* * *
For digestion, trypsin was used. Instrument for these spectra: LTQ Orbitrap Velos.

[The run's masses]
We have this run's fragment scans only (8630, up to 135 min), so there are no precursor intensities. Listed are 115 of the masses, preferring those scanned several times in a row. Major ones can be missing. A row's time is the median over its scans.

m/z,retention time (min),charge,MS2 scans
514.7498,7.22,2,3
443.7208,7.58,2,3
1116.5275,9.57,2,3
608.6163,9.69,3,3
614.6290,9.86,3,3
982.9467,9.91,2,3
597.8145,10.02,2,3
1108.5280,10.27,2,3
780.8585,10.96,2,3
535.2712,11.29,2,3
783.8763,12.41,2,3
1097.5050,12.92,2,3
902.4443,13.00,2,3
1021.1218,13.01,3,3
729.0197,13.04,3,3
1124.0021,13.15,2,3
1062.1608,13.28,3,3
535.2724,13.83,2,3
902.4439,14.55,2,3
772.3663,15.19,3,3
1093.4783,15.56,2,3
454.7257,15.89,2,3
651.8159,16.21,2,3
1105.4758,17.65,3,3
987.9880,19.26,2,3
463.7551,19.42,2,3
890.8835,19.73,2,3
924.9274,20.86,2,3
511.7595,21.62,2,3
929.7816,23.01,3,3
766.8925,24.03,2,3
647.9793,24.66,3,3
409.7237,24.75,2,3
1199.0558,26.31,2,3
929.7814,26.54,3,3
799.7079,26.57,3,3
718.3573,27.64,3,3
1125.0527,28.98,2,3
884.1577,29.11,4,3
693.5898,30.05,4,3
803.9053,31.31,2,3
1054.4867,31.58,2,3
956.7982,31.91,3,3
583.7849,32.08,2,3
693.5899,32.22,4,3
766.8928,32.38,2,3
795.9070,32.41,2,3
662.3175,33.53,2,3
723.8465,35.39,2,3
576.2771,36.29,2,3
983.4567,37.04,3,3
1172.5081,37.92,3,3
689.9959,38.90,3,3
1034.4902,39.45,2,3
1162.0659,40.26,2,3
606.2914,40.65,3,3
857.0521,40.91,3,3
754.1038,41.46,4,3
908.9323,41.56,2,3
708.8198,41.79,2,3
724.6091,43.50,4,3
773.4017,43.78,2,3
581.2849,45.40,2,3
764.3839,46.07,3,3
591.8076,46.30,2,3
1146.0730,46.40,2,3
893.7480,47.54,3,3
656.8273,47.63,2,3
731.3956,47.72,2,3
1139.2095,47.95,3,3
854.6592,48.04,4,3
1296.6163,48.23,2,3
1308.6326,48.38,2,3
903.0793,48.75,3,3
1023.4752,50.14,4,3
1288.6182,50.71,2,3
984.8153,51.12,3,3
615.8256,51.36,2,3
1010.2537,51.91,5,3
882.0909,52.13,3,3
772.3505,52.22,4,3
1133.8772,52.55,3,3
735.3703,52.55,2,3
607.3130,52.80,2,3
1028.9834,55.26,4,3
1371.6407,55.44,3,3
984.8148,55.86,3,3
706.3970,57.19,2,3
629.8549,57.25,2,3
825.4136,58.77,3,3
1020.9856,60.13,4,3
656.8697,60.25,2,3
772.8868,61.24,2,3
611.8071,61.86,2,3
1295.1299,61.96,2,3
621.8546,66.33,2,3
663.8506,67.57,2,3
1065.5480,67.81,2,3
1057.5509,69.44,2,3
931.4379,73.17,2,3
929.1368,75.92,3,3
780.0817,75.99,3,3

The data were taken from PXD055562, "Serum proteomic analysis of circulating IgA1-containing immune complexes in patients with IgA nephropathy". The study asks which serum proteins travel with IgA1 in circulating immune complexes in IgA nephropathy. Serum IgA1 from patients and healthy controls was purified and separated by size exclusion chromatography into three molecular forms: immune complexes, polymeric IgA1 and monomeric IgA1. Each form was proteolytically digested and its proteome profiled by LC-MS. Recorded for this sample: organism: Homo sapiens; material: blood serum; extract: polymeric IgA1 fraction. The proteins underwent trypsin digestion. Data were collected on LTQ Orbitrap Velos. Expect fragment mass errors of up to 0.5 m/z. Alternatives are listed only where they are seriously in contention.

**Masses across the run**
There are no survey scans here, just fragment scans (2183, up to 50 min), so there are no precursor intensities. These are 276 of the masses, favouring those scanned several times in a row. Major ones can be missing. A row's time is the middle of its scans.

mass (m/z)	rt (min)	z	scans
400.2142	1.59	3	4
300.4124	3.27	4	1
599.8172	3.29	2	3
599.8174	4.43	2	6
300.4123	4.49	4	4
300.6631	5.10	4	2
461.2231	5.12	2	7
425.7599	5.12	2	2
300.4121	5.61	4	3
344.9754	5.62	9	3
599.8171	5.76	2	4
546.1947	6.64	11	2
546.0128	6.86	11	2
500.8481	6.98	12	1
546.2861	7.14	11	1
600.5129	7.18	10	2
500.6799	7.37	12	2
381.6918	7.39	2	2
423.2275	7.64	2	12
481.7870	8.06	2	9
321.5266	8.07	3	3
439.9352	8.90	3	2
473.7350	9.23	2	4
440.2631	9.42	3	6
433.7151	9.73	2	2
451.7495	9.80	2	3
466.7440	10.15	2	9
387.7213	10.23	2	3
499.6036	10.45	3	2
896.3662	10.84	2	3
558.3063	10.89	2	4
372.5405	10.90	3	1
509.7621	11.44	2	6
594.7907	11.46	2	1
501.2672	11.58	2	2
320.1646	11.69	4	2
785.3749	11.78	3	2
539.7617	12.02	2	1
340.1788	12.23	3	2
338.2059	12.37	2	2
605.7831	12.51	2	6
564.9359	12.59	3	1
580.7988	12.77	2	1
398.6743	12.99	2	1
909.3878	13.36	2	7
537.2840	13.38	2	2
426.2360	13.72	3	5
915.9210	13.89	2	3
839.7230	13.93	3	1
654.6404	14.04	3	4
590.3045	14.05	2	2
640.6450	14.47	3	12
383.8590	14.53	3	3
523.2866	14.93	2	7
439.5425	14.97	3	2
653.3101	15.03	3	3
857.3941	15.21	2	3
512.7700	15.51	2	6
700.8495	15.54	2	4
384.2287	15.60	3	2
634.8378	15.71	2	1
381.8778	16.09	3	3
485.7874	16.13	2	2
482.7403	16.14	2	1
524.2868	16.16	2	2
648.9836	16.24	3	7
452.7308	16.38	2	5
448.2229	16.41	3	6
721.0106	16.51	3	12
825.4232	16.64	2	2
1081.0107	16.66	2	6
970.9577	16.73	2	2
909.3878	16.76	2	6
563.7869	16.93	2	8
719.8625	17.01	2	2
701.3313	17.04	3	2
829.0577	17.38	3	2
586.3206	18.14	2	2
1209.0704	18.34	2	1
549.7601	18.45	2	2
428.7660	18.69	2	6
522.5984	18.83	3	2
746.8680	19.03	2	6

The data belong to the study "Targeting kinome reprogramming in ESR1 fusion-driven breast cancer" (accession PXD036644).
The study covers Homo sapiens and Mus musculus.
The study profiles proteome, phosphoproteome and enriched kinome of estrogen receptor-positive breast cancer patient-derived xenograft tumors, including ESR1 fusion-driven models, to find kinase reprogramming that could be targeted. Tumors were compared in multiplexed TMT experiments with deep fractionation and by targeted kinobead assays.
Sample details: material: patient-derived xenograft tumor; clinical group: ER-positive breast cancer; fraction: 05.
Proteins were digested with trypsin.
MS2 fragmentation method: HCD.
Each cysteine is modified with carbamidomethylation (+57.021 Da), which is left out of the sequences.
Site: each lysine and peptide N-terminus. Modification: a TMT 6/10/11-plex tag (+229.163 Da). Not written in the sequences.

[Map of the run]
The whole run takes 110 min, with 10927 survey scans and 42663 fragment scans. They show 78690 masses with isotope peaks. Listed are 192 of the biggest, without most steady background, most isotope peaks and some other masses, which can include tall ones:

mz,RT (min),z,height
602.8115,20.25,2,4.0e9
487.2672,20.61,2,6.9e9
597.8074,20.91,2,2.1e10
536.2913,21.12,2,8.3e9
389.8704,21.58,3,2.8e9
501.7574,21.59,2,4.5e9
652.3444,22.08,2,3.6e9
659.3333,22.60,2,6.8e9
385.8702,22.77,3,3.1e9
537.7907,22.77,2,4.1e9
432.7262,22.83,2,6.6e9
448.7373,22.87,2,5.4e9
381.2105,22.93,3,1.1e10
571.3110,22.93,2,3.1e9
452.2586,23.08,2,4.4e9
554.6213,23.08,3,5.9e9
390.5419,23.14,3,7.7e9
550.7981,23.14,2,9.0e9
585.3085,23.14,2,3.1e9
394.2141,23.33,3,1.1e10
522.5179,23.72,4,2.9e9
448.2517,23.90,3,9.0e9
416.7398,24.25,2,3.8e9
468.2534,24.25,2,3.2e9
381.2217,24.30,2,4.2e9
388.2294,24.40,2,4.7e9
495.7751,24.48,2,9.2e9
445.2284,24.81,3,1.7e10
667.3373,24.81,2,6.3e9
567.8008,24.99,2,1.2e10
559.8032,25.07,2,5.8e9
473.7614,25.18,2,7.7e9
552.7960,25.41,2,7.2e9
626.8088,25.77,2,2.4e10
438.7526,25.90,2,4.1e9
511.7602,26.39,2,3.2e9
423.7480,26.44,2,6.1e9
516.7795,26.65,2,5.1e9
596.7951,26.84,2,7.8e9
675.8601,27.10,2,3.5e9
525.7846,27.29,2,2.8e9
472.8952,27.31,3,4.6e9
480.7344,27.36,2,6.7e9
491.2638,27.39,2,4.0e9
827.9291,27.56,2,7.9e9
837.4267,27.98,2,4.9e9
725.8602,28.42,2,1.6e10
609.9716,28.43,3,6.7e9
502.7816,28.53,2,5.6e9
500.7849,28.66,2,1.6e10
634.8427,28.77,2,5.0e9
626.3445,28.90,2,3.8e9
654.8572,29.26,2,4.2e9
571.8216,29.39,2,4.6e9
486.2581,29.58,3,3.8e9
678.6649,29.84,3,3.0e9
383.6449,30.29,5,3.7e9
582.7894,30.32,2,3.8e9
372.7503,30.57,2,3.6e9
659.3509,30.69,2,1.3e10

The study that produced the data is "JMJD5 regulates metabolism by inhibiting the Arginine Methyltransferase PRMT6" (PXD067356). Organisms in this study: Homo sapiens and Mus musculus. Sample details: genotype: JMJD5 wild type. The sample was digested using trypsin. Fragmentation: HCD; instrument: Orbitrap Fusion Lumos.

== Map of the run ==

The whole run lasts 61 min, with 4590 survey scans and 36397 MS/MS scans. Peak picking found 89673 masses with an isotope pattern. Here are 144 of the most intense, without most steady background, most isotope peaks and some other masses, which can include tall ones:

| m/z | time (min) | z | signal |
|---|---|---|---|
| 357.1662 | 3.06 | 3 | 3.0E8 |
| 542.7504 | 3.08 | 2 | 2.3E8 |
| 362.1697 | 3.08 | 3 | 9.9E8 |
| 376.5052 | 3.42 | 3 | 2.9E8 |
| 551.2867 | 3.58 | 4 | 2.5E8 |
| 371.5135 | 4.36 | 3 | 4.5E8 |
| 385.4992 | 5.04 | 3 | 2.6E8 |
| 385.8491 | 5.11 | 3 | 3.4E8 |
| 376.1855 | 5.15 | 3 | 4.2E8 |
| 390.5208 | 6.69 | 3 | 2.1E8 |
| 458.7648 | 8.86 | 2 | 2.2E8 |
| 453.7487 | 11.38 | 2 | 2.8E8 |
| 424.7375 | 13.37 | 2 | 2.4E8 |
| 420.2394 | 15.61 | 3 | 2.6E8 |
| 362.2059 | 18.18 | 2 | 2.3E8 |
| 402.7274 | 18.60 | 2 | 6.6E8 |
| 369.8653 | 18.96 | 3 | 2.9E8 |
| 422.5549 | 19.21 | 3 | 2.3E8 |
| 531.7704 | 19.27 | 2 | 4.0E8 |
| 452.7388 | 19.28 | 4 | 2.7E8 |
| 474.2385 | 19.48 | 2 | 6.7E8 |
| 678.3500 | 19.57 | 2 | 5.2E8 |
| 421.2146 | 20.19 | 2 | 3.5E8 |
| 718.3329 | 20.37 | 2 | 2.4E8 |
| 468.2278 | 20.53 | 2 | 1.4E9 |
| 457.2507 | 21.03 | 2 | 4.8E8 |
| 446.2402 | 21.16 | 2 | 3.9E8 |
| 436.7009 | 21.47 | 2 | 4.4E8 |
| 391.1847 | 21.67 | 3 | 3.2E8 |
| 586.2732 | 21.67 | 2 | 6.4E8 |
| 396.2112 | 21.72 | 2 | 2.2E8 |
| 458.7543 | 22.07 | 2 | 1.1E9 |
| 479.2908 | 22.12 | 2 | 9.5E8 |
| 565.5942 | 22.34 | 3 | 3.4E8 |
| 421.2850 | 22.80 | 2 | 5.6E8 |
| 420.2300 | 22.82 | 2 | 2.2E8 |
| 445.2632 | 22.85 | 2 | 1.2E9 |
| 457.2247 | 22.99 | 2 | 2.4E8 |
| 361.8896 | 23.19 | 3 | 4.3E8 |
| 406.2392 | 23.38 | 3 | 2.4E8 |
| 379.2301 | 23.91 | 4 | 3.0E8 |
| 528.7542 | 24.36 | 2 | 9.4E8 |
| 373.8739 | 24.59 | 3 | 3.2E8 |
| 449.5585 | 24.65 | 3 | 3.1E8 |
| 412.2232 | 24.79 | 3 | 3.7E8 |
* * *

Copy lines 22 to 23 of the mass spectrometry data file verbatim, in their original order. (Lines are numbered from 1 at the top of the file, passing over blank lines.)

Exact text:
535.2724,13.83,2,3
902.4439,14.55,2,3